The times are changing for both business managers and investors. Probably the most important task for business managers today is the effective management of the company's portfolio of resources, and identifying, implementing and managing a strategy to leverage these resources to achieve competitive advantage. As part of its strategy in managing company resources, management has to factor in the interests of shareholders and hence, must identify dividend policies that are in lined with the company's strategy in managing its portfolio of resources.The general research question of my MA thesis, which is the main factor in the determination of the different research methodologies appropriate for this paper, is whether the dividend policies of companies' impact the share prices of these companies' common stocks. In so doing, I will be examining these dividend policies.
[...] Moreover, the London Stock Exchange is one of the oldest exchanges in the world that the dividend policies of the companies listed in the burse are fairly established that I believe that a study of the dividend policies and their impact on share prices in a specific period is representative of a bigger period. Quantitative Analysis of Financial Statements As shown by Ackert and Hunter the existing literatures on the relationship of dividends and stock prices specifically on the present discounted value of expected dividends as a stock valuation tool are insufficient (2001). [...]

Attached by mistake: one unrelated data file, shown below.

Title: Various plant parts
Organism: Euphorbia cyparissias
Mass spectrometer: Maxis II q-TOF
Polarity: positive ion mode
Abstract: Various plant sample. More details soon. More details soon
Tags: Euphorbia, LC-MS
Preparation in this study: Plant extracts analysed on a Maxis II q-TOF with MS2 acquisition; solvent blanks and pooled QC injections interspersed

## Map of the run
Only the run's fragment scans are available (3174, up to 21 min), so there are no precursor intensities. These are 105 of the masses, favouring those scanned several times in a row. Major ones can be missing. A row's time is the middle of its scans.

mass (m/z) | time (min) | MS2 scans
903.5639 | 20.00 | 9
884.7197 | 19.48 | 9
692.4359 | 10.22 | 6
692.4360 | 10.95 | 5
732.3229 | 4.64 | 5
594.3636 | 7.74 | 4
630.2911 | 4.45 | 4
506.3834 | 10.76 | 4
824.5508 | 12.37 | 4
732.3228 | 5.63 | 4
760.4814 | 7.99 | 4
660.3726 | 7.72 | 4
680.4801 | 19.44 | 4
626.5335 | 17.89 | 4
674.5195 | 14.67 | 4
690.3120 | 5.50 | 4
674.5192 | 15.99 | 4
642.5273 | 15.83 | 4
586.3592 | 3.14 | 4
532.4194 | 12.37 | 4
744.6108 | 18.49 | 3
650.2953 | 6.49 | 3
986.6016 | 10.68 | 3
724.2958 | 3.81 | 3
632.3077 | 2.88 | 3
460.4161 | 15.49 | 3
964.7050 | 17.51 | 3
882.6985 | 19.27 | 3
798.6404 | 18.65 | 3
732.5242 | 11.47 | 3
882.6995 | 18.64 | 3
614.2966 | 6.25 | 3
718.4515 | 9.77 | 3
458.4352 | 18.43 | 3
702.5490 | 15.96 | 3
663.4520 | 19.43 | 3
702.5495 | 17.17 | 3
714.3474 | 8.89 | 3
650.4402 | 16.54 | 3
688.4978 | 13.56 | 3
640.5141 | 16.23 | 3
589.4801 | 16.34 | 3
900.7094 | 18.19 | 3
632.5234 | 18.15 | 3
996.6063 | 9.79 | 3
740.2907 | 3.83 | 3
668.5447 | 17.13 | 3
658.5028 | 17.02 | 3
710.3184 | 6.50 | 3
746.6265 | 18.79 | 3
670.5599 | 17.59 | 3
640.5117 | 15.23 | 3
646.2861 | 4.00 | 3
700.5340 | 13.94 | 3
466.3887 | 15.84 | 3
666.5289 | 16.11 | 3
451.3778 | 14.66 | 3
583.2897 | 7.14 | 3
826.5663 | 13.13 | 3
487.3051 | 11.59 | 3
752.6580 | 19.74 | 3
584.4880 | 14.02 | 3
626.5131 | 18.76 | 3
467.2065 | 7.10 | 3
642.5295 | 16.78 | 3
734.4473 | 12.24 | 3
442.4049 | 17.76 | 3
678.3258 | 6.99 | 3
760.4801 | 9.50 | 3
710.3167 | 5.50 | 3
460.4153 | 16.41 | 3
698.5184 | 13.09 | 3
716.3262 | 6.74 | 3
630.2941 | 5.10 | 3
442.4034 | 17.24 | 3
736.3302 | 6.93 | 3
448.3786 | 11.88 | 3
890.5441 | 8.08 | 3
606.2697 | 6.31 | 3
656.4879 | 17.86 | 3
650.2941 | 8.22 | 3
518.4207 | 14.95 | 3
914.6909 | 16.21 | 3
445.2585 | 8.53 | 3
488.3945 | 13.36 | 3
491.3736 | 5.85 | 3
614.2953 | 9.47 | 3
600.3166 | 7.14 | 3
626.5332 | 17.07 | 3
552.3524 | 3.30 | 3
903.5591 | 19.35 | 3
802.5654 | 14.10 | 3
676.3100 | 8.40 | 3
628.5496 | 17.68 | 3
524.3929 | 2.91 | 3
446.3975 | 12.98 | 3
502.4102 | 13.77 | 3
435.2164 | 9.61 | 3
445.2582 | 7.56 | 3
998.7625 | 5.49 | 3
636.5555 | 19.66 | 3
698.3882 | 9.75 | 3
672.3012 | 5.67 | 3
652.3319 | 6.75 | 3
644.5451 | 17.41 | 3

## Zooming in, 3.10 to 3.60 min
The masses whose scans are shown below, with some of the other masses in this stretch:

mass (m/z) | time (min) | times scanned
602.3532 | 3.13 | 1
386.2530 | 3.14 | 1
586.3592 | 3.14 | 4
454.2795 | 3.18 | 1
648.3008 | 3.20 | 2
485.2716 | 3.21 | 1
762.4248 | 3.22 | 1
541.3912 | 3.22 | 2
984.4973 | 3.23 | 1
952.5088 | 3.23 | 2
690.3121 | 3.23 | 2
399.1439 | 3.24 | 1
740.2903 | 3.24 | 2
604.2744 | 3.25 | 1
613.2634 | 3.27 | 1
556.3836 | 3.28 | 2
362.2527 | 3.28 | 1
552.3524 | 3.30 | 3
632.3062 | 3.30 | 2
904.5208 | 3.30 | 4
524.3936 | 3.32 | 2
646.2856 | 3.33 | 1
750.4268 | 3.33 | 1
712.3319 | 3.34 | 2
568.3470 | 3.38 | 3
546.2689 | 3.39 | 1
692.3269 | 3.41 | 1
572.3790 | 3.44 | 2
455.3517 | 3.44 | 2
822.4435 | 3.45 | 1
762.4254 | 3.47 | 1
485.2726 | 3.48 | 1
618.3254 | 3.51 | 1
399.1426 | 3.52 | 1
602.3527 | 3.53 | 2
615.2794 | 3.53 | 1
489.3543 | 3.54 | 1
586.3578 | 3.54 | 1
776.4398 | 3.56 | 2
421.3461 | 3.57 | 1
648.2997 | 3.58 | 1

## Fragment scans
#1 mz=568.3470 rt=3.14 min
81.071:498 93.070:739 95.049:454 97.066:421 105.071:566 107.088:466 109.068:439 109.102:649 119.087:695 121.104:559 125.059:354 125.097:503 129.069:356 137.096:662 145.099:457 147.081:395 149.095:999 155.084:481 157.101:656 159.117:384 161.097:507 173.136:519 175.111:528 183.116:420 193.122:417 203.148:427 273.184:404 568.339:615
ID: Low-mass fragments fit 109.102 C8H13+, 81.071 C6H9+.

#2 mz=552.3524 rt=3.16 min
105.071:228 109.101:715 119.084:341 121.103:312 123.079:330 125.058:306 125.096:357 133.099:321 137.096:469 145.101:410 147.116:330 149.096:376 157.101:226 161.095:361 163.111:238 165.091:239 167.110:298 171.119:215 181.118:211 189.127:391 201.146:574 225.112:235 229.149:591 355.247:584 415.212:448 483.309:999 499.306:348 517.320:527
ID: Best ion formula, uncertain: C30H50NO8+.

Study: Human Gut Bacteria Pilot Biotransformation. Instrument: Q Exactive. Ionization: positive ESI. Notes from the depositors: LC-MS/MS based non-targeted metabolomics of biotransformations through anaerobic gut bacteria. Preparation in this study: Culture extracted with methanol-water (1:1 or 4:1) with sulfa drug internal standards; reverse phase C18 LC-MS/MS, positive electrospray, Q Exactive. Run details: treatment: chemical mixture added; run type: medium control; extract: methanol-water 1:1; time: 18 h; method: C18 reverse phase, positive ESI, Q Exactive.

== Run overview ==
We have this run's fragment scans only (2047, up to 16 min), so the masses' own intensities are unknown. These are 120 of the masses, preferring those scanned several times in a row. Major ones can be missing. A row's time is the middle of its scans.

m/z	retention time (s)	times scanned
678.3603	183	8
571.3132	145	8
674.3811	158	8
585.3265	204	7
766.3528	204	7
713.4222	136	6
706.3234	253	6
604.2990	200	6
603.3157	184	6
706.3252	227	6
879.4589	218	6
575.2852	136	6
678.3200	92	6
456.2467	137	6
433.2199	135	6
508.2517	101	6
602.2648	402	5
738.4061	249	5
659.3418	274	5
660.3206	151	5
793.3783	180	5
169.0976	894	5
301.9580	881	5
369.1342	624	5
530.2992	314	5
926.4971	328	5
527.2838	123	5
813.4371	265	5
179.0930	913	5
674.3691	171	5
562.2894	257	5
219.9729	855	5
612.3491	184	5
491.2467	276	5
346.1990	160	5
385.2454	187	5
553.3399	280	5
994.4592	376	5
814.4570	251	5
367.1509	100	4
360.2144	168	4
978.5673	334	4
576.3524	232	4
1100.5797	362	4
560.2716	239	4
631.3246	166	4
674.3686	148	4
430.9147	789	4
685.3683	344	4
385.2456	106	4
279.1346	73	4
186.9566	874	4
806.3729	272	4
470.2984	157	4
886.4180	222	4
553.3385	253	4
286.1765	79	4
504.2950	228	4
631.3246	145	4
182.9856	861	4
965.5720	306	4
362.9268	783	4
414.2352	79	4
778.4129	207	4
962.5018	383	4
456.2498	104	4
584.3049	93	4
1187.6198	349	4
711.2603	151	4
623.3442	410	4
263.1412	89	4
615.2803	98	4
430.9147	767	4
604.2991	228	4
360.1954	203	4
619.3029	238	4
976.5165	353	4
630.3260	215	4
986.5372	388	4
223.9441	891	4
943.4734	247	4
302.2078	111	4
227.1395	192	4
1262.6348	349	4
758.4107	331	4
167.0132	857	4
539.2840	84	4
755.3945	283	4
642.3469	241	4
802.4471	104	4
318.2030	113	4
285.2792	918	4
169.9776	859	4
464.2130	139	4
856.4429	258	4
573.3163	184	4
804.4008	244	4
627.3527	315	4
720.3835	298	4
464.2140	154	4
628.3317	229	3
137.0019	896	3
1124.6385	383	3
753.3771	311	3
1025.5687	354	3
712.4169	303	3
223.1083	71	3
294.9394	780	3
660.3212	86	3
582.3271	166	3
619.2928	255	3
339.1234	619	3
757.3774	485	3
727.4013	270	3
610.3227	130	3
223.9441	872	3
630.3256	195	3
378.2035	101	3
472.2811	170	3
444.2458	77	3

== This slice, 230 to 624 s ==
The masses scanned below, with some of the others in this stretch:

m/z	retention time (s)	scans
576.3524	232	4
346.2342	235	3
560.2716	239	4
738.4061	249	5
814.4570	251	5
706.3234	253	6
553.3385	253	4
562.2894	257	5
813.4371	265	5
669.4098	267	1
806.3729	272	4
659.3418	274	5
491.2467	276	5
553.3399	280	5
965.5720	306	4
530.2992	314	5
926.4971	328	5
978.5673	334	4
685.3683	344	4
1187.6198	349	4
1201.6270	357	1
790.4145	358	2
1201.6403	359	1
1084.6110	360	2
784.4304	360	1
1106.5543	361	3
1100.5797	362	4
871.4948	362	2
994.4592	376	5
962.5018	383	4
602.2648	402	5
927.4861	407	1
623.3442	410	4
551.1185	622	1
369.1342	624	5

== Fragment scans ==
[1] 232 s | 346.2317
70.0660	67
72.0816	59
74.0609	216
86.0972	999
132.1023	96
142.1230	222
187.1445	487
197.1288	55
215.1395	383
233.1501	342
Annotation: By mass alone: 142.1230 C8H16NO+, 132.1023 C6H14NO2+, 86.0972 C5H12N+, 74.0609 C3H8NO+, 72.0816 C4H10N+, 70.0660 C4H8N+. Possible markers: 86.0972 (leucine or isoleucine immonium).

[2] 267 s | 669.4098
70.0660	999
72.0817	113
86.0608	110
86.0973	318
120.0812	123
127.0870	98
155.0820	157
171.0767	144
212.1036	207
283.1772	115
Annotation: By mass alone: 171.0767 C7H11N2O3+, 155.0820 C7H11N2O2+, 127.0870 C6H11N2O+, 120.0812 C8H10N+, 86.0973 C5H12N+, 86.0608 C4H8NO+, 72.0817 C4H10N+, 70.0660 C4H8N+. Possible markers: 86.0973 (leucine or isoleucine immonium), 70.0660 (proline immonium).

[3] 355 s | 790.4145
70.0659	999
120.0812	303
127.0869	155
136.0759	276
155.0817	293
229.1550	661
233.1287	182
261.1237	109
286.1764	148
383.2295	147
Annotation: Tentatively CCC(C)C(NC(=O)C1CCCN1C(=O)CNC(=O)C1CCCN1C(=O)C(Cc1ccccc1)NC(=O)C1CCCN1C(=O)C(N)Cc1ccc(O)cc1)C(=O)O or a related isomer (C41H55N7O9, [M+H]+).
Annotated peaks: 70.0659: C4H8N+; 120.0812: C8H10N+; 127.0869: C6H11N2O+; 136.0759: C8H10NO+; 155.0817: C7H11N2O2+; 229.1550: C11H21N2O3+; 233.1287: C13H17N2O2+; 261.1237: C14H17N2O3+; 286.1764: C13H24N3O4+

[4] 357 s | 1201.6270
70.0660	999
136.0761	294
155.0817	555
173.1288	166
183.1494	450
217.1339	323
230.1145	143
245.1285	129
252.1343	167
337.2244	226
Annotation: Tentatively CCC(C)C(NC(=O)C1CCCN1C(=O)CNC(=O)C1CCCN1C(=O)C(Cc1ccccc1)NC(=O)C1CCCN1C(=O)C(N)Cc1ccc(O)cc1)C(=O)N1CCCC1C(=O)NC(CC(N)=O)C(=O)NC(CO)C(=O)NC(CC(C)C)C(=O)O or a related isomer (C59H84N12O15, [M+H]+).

[...] As such, the null hypothesis is that the dividend policy of a company has no impact on that company's share prices in the stock exchanges while the alternative hypothesis is that the dividend policy of a company has an impact on that company's share prices in the stock exchanges. In line with my main research question: Do the dividend policies of companies' impact the share prices of these companies' common stocks?, and with my methodologies, my hypothesis is that these dividend policies impact the share prices of companies regardless of the dividend preference of an average investor. [...]
[...] A list of the sample firms along with their listing codes and broad industry category can be found in Appendix I. The sample selection strategy used in this study is unlike that used by Dickens, Casey and Newman: they identified “firms by industry using Standard Industrial Classification (SIC) codes and eliminate those not incorporated in the U.S. and those firms with missing data” (2003, p. 3). Using the method employed by Casy and Newman would have been impractical for the purposes and objectives of this research impractical because getting the financial statements of the companies included in the sample through this method would have taken so much time since not all companies participated in the London Stock Exchange's free annual report program. [...]
[...] First of all, this is so because the research question is to examine and test the different theories about dividend policy and how it affects the wealth of shareholders and the company itself as well. Secondly, a large number of cases need to be analyzed to draw the statistical trends and the companies' common behaviors within the complex financial and business environment surrounding them. As regards my data analysis, I am going to compile the ratios identified above for each of the companies included in my sample. [...]
[...] This method is a flaw in itself because each industry is unique one industry might be different in the number of companies from another which was clearly shown in the earlier portion of this paper. However, I have decided to use this approach rather than choosing my sample based on their market size or market capitalization because this paper's aim is to identify the relationship of dividend policies and share prices rather than the impact of dividend policies on the London Stock Exchange indices which is based on market capitalization. [...]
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